Ok, so I have no idea what the right way to handle kids’ questions about skin color, but I will tell you how I’ve been handling it: head on, with enthusiasm and positivity. Then I take a deep breath and remind myself of these two things: First, children have virtually no filter and often say whatever pops into their mind. Second, and perhaps most important: Your reaction to what they say has the power to shape their opinions—so use it wisely.
I’m browner than the average white population, and I live in a neighborhood where my color is underrepresented. My child’s classroom is almost entirely white. So it shouldn’t have surprised me when, in my child’s schoolyard, a white preschooler suddenly blurted out at me: “You’re black.”
I’m not one to be sensitive about people bringing up skin color, but preschoolers have a way of disarming you. And so this comment, coming from a child who has been to our home on numerous playdates, caught me off guard.
Even before becoming a mother, I’ve fielded skin color comments from white children. While in the pool at a resort in Mexico with my then fiance, a six-year-old befriended us and talked about everything under the sun, including my skin color, my hair texture and how white my teeth looked. I tell myself that this happened because I must be extremely approachable. But I also chalk it up to the reality that some white children are underexposed to people of color in social situations. The only people of color…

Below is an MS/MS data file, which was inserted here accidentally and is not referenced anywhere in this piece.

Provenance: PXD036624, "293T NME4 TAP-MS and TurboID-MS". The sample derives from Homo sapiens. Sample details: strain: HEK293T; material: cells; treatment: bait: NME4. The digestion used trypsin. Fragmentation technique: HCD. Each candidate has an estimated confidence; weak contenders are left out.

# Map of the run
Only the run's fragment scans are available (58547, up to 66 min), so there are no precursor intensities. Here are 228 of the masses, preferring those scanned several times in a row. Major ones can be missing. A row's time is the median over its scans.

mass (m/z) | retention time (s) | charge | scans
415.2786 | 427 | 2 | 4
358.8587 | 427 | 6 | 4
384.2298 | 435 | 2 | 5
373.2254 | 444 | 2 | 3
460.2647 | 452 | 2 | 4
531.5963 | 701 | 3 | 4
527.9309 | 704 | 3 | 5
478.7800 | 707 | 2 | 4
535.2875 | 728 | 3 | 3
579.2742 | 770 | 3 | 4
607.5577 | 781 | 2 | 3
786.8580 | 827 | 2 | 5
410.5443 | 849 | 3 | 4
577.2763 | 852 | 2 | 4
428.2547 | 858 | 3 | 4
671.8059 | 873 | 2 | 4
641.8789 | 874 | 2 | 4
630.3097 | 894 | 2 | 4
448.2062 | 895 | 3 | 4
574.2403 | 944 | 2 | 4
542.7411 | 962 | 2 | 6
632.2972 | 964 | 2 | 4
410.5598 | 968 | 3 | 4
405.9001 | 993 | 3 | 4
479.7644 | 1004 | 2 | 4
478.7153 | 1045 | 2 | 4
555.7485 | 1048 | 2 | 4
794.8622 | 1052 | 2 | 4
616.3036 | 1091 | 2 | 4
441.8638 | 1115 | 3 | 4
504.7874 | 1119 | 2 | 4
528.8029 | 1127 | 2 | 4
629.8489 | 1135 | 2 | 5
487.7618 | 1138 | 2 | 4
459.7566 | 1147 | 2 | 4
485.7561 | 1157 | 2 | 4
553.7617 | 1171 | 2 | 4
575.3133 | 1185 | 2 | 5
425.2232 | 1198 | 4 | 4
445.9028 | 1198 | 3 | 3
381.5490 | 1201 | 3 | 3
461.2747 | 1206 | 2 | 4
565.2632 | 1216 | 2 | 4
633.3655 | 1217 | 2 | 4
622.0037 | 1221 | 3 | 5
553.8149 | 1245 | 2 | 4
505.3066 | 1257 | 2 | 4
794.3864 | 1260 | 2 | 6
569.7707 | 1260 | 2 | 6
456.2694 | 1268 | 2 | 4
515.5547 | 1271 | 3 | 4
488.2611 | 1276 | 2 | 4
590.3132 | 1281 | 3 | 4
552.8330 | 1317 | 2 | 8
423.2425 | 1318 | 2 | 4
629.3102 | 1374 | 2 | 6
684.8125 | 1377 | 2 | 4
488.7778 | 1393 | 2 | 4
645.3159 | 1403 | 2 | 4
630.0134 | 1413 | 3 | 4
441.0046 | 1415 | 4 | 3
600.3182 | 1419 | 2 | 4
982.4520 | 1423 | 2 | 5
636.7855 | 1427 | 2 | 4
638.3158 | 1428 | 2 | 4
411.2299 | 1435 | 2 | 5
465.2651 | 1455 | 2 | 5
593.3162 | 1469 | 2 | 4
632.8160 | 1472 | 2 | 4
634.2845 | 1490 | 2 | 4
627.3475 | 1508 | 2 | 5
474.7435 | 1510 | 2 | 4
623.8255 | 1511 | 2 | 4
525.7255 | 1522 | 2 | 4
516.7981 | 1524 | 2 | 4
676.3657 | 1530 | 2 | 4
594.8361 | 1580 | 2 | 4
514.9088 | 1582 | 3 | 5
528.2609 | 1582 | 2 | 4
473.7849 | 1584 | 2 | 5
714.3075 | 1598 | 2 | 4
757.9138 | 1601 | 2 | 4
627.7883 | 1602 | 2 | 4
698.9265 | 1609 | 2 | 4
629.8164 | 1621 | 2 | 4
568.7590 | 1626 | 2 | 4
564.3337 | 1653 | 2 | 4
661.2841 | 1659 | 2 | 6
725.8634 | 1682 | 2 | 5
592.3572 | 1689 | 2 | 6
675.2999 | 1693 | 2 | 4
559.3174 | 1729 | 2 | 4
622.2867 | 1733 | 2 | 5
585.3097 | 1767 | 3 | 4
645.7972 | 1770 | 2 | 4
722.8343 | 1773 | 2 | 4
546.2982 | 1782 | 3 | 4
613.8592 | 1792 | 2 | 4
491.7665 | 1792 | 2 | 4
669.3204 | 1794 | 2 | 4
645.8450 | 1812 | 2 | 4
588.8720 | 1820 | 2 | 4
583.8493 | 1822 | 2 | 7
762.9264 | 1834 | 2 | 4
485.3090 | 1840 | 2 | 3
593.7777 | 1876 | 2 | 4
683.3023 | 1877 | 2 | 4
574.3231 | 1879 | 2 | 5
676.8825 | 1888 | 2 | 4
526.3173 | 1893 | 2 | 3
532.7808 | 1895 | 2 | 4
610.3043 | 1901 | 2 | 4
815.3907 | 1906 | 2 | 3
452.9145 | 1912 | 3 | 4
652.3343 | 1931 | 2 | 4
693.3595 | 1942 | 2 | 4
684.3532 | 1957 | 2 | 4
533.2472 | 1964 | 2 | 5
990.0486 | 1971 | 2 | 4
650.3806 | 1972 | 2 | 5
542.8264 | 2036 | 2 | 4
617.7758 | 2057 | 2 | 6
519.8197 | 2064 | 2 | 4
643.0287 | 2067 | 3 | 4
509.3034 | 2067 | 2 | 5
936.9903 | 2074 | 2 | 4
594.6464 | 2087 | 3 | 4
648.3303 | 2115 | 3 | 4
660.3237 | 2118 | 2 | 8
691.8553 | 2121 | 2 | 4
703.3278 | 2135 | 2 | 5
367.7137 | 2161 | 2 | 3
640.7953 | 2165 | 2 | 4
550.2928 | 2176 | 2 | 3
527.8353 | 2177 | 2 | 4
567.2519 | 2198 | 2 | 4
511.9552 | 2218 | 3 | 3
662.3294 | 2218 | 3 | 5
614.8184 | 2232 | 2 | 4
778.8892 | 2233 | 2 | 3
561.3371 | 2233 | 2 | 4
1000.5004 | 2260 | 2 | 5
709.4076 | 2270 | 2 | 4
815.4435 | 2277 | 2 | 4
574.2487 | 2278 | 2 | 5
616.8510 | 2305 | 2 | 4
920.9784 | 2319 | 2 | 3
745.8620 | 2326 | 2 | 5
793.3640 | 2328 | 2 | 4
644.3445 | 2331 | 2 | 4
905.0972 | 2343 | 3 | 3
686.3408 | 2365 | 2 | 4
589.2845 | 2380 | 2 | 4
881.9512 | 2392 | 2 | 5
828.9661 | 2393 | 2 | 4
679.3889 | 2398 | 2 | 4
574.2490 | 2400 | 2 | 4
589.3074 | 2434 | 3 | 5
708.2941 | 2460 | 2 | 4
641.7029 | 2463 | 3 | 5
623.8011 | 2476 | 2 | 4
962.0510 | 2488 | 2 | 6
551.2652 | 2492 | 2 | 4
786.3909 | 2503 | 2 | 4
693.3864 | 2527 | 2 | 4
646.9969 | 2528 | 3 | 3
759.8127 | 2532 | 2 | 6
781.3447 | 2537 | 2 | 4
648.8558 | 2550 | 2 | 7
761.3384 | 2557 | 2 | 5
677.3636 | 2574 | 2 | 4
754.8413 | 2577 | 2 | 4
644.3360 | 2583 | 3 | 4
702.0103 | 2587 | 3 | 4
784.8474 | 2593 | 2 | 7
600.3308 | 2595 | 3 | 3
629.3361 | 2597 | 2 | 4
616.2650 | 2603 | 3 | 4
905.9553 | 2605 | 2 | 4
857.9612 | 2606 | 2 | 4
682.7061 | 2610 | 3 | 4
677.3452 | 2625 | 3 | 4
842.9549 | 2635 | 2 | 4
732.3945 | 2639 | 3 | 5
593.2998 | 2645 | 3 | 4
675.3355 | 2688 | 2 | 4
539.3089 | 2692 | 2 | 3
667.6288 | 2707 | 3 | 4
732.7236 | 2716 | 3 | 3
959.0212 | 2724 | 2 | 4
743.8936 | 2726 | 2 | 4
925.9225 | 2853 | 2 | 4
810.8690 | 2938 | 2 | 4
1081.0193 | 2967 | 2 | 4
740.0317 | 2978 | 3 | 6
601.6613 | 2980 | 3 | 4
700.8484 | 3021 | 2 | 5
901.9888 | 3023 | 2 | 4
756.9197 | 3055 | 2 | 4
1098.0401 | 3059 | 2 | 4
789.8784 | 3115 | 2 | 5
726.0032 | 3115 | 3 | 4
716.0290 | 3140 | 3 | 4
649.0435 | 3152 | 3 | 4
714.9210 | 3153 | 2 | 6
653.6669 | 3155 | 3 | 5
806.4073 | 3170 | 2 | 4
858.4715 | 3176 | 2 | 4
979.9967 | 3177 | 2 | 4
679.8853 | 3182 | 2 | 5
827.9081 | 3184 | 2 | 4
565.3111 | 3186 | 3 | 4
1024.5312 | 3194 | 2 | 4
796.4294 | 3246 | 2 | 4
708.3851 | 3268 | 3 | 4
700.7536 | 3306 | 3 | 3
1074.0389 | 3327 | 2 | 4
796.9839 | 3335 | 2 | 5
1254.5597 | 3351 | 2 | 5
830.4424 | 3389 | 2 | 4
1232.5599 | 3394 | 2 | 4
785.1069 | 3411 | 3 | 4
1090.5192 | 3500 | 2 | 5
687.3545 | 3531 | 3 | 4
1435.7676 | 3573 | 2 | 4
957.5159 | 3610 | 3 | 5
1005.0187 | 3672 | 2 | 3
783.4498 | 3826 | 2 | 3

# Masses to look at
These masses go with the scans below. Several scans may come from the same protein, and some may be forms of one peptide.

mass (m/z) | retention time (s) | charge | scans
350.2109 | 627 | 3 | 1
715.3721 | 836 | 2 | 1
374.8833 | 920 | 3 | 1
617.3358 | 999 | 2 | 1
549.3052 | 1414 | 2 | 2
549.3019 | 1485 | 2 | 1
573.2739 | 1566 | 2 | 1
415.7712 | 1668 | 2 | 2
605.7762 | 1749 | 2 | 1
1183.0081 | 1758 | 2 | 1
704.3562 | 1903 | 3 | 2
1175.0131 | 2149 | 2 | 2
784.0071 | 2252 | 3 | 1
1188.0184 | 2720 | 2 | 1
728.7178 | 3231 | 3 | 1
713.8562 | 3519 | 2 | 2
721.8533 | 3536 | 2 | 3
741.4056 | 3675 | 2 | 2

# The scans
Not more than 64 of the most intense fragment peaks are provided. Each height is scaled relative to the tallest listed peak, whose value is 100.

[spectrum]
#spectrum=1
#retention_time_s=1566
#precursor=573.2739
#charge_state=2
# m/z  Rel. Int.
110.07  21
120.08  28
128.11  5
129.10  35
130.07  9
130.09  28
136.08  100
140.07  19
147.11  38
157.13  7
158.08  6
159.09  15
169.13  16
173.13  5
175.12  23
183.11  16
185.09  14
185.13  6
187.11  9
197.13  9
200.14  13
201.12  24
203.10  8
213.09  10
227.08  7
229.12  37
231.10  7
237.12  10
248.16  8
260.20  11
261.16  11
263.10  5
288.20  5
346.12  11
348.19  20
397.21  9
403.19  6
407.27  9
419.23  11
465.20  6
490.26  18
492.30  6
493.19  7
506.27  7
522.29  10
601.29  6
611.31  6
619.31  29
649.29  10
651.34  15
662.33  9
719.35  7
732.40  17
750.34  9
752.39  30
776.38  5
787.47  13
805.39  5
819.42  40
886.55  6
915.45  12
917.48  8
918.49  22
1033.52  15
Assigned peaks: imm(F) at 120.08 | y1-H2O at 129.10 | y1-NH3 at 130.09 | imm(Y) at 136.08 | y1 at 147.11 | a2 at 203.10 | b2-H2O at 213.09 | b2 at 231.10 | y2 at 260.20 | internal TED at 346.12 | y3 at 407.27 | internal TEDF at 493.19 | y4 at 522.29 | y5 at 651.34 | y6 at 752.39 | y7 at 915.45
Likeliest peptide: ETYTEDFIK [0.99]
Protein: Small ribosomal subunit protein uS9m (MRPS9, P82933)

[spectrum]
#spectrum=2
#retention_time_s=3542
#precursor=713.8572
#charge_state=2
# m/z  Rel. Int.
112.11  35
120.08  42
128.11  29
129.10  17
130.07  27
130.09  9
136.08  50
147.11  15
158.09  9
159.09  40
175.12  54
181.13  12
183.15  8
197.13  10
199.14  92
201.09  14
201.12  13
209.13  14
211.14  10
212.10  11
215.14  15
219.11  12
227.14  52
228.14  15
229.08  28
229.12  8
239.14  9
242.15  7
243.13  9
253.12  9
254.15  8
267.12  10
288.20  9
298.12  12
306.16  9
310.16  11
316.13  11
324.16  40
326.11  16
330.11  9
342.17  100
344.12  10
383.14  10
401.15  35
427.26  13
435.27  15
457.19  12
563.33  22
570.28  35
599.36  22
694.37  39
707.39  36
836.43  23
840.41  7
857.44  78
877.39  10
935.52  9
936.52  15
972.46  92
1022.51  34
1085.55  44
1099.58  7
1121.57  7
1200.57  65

Latest posts by Mayra Rodriguez (see all)
- Rajapaksa: Sri Lanka’s disputed PM resigns amid crisis - December 16, 2018
- ‘SNL’ shows what life would’ve been like if Trump were never elected president - December 16, 2018
- Amazing Bakery Run Totally by People on the Autism Spectrum - December 16, 2018